Reclaiming Freedom

by Chris Horner

A Task for the Left

‘Freedom’ must be about the most popular term in the world of politics, and not only in that world. But what does it actually mean, in social and political terms? How should people who want to be broadly progressive understand it?  Too often the Left finds it hard to articulate just how they stand in relation to it and the effect is to cede the term to the Right. This is important, as the word, vague as it is, carries enormous affective force. It matters to people, because it represents a vital human aspiration. And so it’s too important to be abandoned to the people who are, for all their rhetoric, actually the enemies of freedom. On their account of it, freedom is just about individuals having more choices. This is a very weak account of freedom that ought to be met head on and refuted. It won’t do to change the subject, or talk vaguely about equality and solidarity: the Left needs make it clear what freedom is, what it isn’t, and what it could be. If it doesn’t, it risks being portrayed as being ‘against’ freedom, and in favour of mediocre uniformity and regimentation. So we end up with two caricatures, one about freedom and the other about its supposed enemies.

2020 had plenty of examples of this weak version of ‘freedom’. The Covid pandemic led to masks being rejected, vaccines shunned and lockdowns attacked and breached, all in the name of individuals’ rights and freedoms and ‘freedom of choice’. Beyond Covid, in the UK the freedom flag has been waved in support of Brexit, which apparently also means freedom, via the sloughing off of regulations. In the UK and US the word is hardly ever out of the mouths of Prime Ministers and Presidents. Hardy perennials of the right continue to be diatribes against against Health and Safety at work (‘red tape’), tax (the freedom to spend the money one earns as one pleases) and of course, in favour of arrangements that allow ‘flexible working’ – supposedly to free up the choices of employer and employee, but which in fact confirm the precarious status of hundreds of thousands of workers. Then there are ‘free schools’, free markets and much more. It’s an extremely long list. The Left is generally cast as the enemy of all this, the enemy of aspiration, of social mobility, of the opportunity to become a billionaire. It just wants equality, which stifles freedom.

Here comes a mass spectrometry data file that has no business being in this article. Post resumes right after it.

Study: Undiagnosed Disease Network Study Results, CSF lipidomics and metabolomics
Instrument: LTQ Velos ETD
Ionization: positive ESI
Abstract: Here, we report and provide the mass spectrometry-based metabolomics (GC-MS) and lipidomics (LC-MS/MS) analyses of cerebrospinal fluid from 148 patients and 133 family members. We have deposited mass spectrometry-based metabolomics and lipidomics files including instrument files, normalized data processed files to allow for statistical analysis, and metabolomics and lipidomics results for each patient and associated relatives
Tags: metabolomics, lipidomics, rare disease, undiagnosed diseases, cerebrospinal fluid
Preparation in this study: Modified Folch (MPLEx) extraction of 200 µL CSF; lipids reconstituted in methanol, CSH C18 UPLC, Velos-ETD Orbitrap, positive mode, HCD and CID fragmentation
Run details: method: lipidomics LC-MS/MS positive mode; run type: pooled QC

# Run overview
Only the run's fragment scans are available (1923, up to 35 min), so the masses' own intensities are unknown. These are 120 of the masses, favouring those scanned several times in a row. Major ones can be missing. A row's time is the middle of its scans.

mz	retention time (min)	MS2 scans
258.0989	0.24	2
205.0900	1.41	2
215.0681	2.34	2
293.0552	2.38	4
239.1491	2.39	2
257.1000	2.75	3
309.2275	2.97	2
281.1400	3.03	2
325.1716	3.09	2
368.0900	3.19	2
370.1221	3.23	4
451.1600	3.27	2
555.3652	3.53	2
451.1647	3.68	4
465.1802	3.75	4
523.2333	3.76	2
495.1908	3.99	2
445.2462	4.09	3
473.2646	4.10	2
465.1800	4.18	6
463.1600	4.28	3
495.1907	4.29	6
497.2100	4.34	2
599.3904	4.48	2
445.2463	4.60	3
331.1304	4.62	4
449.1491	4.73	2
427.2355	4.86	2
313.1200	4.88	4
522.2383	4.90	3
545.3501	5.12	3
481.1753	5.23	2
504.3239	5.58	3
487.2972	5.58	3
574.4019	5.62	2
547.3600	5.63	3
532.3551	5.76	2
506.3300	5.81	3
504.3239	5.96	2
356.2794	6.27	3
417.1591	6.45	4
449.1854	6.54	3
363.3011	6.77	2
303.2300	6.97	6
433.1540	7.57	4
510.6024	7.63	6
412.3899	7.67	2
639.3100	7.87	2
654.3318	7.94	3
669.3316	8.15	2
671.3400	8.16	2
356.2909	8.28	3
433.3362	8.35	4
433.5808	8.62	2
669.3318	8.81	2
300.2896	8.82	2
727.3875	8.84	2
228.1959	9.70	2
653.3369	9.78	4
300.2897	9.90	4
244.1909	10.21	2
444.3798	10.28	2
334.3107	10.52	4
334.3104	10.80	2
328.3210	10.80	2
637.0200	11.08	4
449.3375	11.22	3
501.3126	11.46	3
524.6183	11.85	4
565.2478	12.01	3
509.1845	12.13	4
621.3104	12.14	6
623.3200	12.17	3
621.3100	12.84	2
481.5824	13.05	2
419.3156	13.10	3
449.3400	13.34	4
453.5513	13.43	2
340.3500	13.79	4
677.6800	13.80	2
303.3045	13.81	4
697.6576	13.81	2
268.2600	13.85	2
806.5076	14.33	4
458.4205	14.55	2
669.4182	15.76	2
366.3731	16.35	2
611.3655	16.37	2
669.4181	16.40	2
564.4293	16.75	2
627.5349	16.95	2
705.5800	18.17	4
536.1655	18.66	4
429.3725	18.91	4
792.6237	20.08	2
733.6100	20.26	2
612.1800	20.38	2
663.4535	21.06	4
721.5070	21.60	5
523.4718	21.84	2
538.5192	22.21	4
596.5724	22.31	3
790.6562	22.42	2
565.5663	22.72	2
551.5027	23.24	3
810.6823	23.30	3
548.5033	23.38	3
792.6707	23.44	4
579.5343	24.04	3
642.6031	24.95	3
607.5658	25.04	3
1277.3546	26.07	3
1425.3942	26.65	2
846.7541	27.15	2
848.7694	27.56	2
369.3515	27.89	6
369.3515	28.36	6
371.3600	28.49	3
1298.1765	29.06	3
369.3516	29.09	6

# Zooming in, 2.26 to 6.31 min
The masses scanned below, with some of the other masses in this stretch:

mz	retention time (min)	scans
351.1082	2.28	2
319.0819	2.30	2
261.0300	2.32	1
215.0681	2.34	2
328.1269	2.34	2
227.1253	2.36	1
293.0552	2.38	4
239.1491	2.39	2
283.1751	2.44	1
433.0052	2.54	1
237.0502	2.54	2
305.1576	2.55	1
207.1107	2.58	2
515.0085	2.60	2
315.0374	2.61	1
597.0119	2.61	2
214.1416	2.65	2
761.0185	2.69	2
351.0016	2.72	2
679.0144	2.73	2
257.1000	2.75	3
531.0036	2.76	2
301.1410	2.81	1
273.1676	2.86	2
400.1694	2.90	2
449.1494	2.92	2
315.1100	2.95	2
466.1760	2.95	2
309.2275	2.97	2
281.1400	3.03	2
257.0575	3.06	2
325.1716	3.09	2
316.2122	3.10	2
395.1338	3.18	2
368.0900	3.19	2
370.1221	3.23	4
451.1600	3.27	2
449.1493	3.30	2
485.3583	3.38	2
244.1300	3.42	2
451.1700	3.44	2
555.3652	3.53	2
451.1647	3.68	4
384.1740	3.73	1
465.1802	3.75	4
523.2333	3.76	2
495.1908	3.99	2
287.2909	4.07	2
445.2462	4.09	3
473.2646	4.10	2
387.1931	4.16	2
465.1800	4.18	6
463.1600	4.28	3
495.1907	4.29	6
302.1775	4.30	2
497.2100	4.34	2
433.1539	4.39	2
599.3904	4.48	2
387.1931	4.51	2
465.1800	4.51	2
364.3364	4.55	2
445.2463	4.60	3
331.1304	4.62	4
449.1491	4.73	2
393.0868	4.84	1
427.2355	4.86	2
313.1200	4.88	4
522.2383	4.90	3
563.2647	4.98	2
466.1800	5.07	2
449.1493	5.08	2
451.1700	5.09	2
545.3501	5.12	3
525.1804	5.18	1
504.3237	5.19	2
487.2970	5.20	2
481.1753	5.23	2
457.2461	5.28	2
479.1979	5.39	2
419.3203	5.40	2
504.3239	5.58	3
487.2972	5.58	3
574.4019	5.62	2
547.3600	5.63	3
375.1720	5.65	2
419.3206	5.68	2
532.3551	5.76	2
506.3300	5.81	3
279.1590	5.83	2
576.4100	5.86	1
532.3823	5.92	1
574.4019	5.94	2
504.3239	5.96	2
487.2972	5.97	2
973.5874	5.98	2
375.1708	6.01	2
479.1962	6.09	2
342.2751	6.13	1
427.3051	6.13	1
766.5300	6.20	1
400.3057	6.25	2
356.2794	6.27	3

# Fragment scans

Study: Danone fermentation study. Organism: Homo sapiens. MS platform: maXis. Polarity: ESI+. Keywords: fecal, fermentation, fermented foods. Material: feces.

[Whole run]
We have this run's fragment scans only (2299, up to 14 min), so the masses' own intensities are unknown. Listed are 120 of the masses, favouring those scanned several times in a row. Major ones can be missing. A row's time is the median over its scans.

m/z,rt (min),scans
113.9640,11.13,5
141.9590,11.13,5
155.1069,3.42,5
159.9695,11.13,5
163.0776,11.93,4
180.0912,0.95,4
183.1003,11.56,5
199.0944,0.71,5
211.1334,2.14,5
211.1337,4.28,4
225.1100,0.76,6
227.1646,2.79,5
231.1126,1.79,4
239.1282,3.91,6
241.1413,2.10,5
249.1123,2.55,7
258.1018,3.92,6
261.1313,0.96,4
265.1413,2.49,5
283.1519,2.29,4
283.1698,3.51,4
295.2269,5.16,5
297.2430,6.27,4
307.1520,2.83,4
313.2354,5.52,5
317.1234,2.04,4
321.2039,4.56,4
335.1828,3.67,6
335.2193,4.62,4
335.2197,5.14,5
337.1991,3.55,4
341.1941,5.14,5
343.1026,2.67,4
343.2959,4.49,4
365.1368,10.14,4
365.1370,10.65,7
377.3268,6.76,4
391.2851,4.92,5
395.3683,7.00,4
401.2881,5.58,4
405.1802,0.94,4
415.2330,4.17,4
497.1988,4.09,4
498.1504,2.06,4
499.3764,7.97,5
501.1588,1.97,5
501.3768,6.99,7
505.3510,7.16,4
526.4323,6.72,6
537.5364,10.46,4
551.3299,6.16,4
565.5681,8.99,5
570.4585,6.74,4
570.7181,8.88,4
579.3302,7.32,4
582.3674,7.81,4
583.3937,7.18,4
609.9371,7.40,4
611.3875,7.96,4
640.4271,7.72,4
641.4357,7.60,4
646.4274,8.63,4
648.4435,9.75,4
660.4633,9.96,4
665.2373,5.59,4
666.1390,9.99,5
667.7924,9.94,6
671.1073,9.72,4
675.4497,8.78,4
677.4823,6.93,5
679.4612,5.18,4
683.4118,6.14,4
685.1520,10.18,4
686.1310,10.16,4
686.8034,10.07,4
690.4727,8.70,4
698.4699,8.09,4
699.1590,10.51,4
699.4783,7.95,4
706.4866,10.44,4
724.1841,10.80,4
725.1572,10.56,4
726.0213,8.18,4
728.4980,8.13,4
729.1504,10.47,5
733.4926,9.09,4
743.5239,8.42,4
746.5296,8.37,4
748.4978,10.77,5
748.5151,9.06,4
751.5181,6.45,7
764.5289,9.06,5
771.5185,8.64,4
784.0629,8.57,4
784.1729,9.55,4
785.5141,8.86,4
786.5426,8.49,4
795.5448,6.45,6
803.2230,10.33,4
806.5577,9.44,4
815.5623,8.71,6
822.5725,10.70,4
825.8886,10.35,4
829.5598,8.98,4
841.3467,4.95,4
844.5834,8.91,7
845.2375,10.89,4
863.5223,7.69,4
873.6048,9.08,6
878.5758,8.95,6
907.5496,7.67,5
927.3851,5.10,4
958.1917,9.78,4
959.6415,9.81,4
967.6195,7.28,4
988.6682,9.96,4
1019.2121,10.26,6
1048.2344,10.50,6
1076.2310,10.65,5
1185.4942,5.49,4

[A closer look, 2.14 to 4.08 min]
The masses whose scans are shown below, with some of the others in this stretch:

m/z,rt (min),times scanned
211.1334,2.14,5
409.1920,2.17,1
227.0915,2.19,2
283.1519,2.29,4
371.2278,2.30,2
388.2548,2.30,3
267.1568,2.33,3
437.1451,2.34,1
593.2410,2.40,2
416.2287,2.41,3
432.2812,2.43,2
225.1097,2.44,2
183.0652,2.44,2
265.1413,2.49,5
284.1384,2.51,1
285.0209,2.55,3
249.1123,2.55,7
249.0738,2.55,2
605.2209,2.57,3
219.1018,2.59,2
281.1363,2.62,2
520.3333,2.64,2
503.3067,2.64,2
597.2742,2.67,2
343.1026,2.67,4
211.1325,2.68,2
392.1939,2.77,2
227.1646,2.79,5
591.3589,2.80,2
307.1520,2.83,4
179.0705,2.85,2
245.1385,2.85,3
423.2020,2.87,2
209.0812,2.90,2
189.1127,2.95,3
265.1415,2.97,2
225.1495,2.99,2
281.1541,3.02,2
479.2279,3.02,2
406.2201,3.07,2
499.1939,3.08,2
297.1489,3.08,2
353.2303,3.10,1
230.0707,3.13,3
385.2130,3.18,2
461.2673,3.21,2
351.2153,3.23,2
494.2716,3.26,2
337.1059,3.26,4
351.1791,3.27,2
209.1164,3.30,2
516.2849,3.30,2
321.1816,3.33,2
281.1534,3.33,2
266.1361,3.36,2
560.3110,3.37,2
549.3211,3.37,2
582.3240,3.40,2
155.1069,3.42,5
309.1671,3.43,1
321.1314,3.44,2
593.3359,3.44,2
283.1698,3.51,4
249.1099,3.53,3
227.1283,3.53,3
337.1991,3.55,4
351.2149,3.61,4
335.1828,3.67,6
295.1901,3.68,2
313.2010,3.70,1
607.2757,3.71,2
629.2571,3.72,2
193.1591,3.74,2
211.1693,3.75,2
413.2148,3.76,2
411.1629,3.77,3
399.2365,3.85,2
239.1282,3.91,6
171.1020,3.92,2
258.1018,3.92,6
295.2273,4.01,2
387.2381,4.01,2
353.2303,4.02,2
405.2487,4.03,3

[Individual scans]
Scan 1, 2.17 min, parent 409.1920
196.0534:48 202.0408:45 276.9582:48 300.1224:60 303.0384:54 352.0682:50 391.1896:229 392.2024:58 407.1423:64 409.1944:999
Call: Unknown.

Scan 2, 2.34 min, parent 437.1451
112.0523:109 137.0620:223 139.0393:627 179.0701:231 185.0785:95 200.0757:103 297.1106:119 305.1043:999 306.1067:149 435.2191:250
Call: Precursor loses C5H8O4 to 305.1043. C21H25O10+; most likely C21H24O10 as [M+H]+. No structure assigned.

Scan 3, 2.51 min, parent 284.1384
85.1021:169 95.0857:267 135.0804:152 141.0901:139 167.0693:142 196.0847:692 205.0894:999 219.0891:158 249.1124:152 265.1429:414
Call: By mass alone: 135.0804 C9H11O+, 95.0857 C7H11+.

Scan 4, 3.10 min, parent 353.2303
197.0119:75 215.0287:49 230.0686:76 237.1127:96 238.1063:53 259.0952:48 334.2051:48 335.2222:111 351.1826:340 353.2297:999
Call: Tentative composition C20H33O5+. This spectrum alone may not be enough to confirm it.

How should one respond to this? Read more »

Existential Choice

by Chris Horner

 At the heart of French existentialism – and especially the version associated with its most famous representative, Jean Paul Sartre – was the notion of radical freedom. On this view, when we choose, we choose our values and thus what kind of person we are going to be. Nothing can prescribe to us what we ought to value, and the responsibility of freedom is to accept this fact of the human condition without falling into the ‘bad faith’ which would deny it. The moment of existentialism may have passed, but the view that we are radical choosers of our values persists in many quarters, and so I want to consider how well this idea holds up, and what an alternative to it might look like.

Sartre’s account in Existentialism and Humanism,[1] of the young man who comes to him for advice is well known, but may bear a brief recounting here. Sartre recounts the (he says true) story of a man, one of his students, who, when France falls in 1940 has a dilemma. Should he leave the country to join the Free French forces or stay with his widowed mother? Either course can be represented as the right thing to do. The commandments of the Christian religion are no help in making the decision – love thy neighbour leaves it quite undecided who is the neighbour here: one’s family or one’s fellow patriots. And if the Kantian approach to ethics is to be recommended then it remains unclear how ‘act according to that maxim which you could will as a universal law’ would apply. The maxim ‘protect your mother’ or ‘loyally defend your country’ could both be contenders.

And so the young man comes to his professor for advice. But as Sartre points out, we tend to go to the person whose advice we are already disposed to take. In any case, the responsibility to take advice, to listen to another and follow their advice, is still one’s own. One cannot escape responsibility that goes with choosing to act. Read more »